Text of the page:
The largest of the missions, Mission San José is known as the "Queen of the Missions." | Photo by Raluca Lungociu/stock.adobe.com

Though many folks might heed the famous battle cry to “Remember the Alamo!” the collection of four additional missions outside of the city center provide an even richer insight into the changes that arrived in south Texas throughout the centuries. Each of the missions—Mission Concepción, Mission San José, Mission San Juan Capistrano, and Mission Espada—offers its own glimpse into the religious and cultural landscape. The missions have been designated a UNESCO World Heritage Site. They’re spaced approximately 2.5 miles apart, and a bicycle path connects them. You can also kayak past the missions along the San Antonio River. The missions are free to visit.

5. Guadalupe Mountains National Park

Salt Flat

A hiker looks on from the top of Lost Peak, on the north end of the Guadalupe Mountains National Park in Salt Flat. | Photo by Donna Ikenberry/Art Directors/Alamy Stock Photo

A hiker looks on from the top of Lost Peak, on the north end of the Guadalupe Mountains National Park in Salt Flat. | Photo by Donna Ikenberry/Art Directors/Alamy Stock Photo

Part of the desert/mountain area of Far West Texas, Guadalupe Mountains National Park comprises more than 86,000 acres of land spanning the Texas/New Mexico border, including the four highest mountain peaks in the state. Outdoor adventurers love hiking and camping in this park, which offers fall leaves, spring wildflowers, and views of canyons and cascading springs.

6. Alibates Flint Quarries National Monument

Fritch

Quarry tours are available daily at 10 a.m. and 1 p.m. at Alibates Flint Quarries National Monument. | Photo by traveller70/stock.adobe.com

Quarry tours are available daily at 10 a.m. and 1 p.m. at Alibates Flint Quarries National Monument. | Photo by traveller70/stock.adobe.com

Located in the Texas Panhandle region about 45 minutes northeast of Amarillo are two national park system neighbors: Alibates Flint Quarries National Monument and Lake Meredith National Recreation Area. The Alibates Flint Quarries were crucially important to the earliest inhabitants of this region, beginning thousands of years ago with the Clovis people, who were thought to make use of the flint for chipped-stone tools. Visitors can also view petroglyphs carved into the rock at Alibates. After you’ve explored Alibates, head over to Lake Meredith to enjoy the cool Canadian River–fed reservoir water or to camp.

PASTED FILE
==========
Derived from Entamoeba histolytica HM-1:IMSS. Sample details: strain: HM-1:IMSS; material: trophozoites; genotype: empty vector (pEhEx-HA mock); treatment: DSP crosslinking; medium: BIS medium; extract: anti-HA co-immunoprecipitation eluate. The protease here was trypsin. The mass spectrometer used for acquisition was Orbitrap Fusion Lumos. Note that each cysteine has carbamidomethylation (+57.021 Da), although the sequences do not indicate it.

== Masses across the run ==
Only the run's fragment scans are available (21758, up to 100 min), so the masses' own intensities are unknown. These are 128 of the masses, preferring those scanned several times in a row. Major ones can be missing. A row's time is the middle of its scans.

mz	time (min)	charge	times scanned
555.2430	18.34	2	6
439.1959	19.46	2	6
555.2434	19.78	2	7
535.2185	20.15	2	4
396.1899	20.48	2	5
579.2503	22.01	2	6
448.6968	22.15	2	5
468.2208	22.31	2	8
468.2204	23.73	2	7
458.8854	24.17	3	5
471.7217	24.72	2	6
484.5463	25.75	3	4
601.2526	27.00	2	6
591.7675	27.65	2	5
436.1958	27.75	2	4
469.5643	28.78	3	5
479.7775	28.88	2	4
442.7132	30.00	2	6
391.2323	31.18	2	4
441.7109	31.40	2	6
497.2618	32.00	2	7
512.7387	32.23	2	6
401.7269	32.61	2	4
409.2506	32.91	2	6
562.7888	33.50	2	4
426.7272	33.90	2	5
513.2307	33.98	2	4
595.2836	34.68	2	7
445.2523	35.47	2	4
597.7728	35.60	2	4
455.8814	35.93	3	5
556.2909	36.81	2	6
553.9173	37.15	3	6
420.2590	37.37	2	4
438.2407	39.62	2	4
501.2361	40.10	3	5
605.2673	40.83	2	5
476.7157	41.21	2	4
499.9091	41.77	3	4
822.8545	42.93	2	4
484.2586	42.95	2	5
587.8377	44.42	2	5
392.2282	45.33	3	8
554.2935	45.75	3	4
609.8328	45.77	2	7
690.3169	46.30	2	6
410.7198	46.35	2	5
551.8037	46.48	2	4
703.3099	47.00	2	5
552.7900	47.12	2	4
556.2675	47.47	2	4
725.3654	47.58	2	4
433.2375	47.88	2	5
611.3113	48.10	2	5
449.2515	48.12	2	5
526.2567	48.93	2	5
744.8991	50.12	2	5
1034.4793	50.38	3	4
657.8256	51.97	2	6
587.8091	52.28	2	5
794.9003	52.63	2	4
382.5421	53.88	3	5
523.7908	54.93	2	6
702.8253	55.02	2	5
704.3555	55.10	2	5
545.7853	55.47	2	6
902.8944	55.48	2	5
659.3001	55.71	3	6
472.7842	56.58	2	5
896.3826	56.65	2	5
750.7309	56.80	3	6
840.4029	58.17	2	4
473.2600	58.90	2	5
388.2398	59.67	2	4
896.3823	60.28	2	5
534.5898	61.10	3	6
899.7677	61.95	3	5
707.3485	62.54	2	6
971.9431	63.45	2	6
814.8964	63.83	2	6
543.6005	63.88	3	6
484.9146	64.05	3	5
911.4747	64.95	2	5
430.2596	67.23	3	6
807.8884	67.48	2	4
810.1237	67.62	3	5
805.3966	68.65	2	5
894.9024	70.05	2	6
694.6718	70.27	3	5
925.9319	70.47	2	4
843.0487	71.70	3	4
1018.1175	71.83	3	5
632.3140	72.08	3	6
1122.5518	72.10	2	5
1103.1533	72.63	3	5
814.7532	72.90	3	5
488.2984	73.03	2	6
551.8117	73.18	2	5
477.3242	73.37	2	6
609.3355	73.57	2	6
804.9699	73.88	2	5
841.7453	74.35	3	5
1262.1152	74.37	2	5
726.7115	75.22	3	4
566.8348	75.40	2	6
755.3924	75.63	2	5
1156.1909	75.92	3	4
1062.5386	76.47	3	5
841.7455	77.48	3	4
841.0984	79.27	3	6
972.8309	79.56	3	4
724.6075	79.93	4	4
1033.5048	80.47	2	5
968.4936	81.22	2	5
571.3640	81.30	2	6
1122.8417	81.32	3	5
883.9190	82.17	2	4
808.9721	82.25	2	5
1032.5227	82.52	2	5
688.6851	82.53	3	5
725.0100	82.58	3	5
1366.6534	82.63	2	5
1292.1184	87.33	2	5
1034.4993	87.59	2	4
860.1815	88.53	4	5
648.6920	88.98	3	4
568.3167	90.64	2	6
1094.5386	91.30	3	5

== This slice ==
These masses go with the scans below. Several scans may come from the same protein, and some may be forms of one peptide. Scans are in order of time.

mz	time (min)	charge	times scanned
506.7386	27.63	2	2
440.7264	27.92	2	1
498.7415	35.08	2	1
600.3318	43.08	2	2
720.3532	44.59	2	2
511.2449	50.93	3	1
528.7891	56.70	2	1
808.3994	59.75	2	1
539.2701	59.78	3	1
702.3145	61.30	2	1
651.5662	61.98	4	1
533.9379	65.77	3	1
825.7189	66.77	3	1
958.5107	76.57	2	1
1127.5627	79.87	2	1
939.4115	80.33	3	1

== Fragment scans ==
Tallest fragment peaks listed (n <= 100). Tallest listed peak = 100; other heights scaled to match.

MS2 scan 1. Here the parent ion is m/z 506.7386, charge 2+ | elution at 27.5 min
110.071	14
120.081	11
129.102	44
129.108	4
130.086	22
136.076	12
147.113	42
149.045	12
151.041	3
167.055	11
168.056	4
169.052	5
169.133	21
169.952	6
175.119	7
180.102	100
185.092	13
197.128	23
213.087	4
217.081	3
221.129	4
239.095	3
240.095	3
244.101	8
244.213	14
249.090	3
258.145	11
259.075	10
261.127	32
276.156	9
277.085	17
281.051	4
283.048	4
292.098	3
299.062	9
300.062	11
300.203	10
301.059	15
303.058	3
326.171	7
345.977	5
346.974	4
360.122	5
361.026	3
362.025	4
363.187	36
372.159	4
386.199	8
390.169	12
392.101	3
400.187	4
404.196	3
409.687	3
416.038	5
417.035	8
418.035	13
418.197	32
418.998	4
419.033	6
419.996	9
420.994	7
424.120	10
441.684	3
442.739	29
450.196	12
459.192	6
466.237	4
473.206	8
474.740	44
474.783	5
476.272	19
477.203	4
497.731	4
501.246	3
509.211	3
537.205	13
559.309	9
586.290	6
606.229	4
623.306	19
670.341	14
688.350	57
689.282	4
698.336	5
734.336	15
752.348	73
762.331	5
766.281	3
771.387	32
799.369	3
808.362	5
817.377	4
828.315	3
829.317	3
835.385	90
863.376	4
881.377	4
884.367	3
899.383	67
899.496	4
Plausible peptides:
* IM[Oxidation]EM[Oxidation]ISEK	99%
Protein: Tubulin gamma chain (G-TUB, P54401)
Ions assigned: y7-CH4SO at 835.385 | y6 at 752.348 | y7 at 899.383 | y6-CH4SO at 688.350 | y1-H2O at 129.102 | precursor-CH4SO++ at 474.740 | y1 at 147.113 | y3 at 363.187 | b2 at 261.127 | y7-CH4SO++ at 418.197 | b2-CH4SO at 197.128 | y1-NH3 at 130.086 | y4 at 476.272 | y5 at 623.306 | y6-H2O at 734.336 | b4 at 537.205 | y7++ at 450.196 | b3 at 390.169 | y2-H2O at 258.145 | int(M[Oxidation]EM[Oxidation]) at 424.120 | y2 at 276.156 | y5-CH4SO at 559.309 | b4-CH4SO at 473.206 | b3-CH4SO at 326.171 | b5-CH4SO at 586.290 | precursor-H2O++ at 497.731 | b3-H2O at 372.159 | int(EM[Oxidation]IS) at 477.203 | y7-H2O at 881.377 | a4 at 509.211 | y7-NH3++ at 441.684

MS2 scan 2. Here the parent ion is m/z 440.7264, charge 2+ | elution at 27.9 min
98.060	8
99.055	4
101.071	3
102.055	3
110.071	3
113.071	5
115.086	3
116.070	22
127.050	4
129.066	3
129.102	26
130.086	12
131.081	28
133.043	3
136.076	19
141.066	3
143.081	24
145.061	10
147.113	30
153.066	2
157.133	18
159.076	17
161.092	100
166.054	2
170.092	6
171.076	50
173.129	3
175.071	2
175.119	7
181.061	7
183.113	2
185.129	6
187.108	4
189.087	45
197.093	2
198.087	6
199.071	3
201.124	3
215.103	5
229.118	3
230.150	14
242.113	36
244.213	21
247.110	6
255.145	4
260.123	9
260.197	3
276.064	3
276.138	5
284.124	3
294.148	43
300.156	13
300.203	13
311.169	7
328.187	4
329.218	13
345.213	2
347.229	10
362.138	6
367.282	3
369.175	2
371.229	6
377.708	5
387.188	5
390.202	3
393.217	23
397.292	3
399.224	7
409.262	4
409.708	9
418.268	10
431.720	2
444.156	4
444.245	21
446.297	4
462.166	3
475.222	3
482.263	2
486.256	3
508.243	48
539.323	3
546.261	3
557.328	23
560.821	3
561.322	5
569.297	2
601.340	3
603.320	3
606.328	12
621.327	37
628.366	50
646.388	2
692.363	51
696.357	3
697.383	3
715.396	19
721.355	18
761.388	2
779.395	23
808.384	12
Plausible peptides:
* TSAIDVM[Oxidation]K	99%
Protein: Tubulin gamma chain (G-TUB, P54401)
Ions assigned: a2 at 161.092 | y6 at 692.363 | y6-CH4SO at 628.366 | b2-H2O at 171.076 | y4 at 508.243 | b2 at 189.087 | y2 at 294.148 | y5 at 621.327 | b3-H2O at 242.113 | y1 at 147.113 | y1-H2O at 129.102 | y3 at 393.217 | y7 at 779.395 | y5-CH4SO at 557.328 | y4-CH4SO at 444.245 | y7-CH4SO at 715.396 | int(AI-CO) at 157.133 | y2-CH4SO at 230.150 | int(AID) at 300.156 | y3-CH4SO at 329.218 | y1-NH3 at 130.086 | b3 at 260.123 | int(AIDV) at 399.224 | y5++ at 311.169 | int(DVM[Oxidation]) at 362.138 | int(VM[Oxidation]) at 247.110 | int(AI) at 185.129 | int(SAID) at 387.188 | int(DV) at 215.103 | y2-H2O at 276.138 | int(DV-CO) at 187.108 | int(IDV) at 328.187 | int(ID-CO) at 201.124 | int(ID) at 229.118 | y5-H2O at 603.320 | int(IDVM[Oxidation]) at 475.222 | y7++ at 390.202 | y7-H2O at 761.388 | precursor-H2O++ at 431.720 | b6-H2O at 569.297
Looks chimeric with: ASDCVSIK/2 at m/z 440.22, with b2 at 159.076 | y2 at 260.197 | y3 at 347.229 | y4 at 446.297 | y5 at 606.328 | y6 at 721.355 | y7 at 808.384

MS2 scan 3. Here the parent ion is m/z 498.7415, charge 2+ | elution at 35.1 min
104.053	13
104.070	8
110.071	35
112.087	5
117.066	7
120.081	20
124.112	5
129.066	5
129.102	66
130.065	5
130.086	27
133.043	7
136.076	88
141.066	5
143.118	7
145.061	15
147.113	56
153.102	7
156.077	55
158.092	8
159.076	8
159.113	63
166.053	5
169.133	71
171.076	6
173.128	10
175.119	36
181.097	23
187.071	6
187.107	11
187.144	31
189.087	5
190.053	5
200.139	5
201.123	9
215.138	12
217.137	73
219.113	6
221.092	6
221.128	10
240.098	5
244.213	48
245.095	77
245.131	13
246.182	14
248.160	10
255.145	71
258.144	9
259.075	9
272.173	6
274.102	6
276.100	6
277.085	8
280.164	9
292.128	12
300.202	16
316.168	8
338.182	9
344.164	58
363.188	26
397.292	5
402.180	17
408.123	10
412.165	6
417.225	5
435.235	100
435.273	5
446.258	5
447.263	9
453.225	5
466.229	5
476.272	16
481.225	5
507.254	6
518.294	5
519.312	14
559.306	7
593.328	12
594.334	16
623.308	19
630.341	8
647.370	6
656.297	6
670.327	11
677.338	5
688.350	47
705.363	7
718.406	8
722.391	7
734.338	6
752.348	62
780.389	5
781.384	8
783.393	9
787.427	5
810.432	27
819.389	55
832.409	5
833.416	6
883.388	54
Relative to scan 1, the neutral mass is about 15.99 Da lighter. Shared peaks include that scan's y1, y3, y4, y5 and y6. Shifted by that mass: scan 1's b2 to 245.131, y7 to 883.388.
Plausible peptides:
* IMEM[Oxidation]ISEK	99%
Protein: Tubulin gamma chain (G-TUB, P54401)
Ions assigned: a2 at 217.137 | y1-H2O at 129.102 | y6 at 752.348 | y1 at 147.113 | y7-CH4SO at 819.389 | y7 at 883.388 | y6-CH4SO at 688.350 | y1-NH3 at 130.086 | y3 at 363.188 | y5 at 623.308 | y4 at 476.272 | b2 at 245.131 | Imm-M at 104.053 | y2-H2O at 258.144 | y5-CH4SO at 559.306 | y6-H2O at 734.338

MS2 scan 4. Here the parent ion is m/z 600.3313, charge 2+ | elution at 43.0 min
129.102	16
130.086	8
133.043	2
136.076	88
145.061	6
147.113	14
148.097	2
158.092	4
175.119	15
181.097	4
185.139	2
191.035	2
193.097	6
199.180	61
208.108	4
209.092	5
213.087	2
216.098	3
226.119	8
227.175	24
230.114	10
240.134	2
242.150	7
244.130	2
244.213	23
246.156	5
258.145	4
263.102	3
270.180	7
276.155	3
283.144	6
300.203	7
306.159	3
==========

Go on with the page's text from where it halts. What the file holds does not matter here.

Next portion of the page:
7. Big Thicket National Preserve

Kountze

You can paddle through the cypress-tupelo slough at the Big Thicket National Preserve. | Photo by Imogen Warren/stock.adobe.com

You can paddle through the cypress-tupelo slough at the Big Thicket National Preserve. | Photo by Imogen Warren/stock.adobe.com

As you explore Big Thicket National Preserve in southeast Texas, make your way through nine distinct ecosystems, from Louisiana-style bayous to the thick pine forests characteristic of East Texas’ Piney Woods region. This national preserve, once a prized retreat for bear hunters from several bands of American Indians, now offers 40 miles of hiking trails and three officially designated paddling trails for canoeists and kayakers.

Read more: Road-tripping into the Big Thicket National Preserve


8. Amistad National Recreation Area

Del Rio

A bridge stretches across the Amistad Reservoir, a man-made lake that's part of the Amistad National Recreation Area in Del Rio.  | Photo by Mathew Risley/stock.adobe.com

A bridge stretches across the Amistad Reservoir, a man-made lake that's part of the Amistad National Recreation Area in Del Rio. | Photo by Mathew Risley/stock.adobe.com

From the Spanish word for “friendship,” Amistad National Recreation Area reflects the partnership between the United States and Mexico, which resides on the other side of this reservoir. Amistad’s 851 miles of shoreline extend from the Rio Grande to the Pecos River and Devils River, offering fishing, boating, hiking, and camping. The park also offers two rock art sites where visitors can see pictographs dating back more than 5,000 years.

Cynthia J. Drake is an Austin-based travel writer who is on a mission to visit as many of Texas’ 87 state parks as she can.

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AAA Travel Alert: Many travel destinations have implemented COVID-19–related restrictions. Before making travel plans, check to see if hotels, attractions, cruise lines, tour operators, restaurants, and local authorities have issued health and safety-related restrictions or entry requirements. The local tourism board is a good resource for updated information.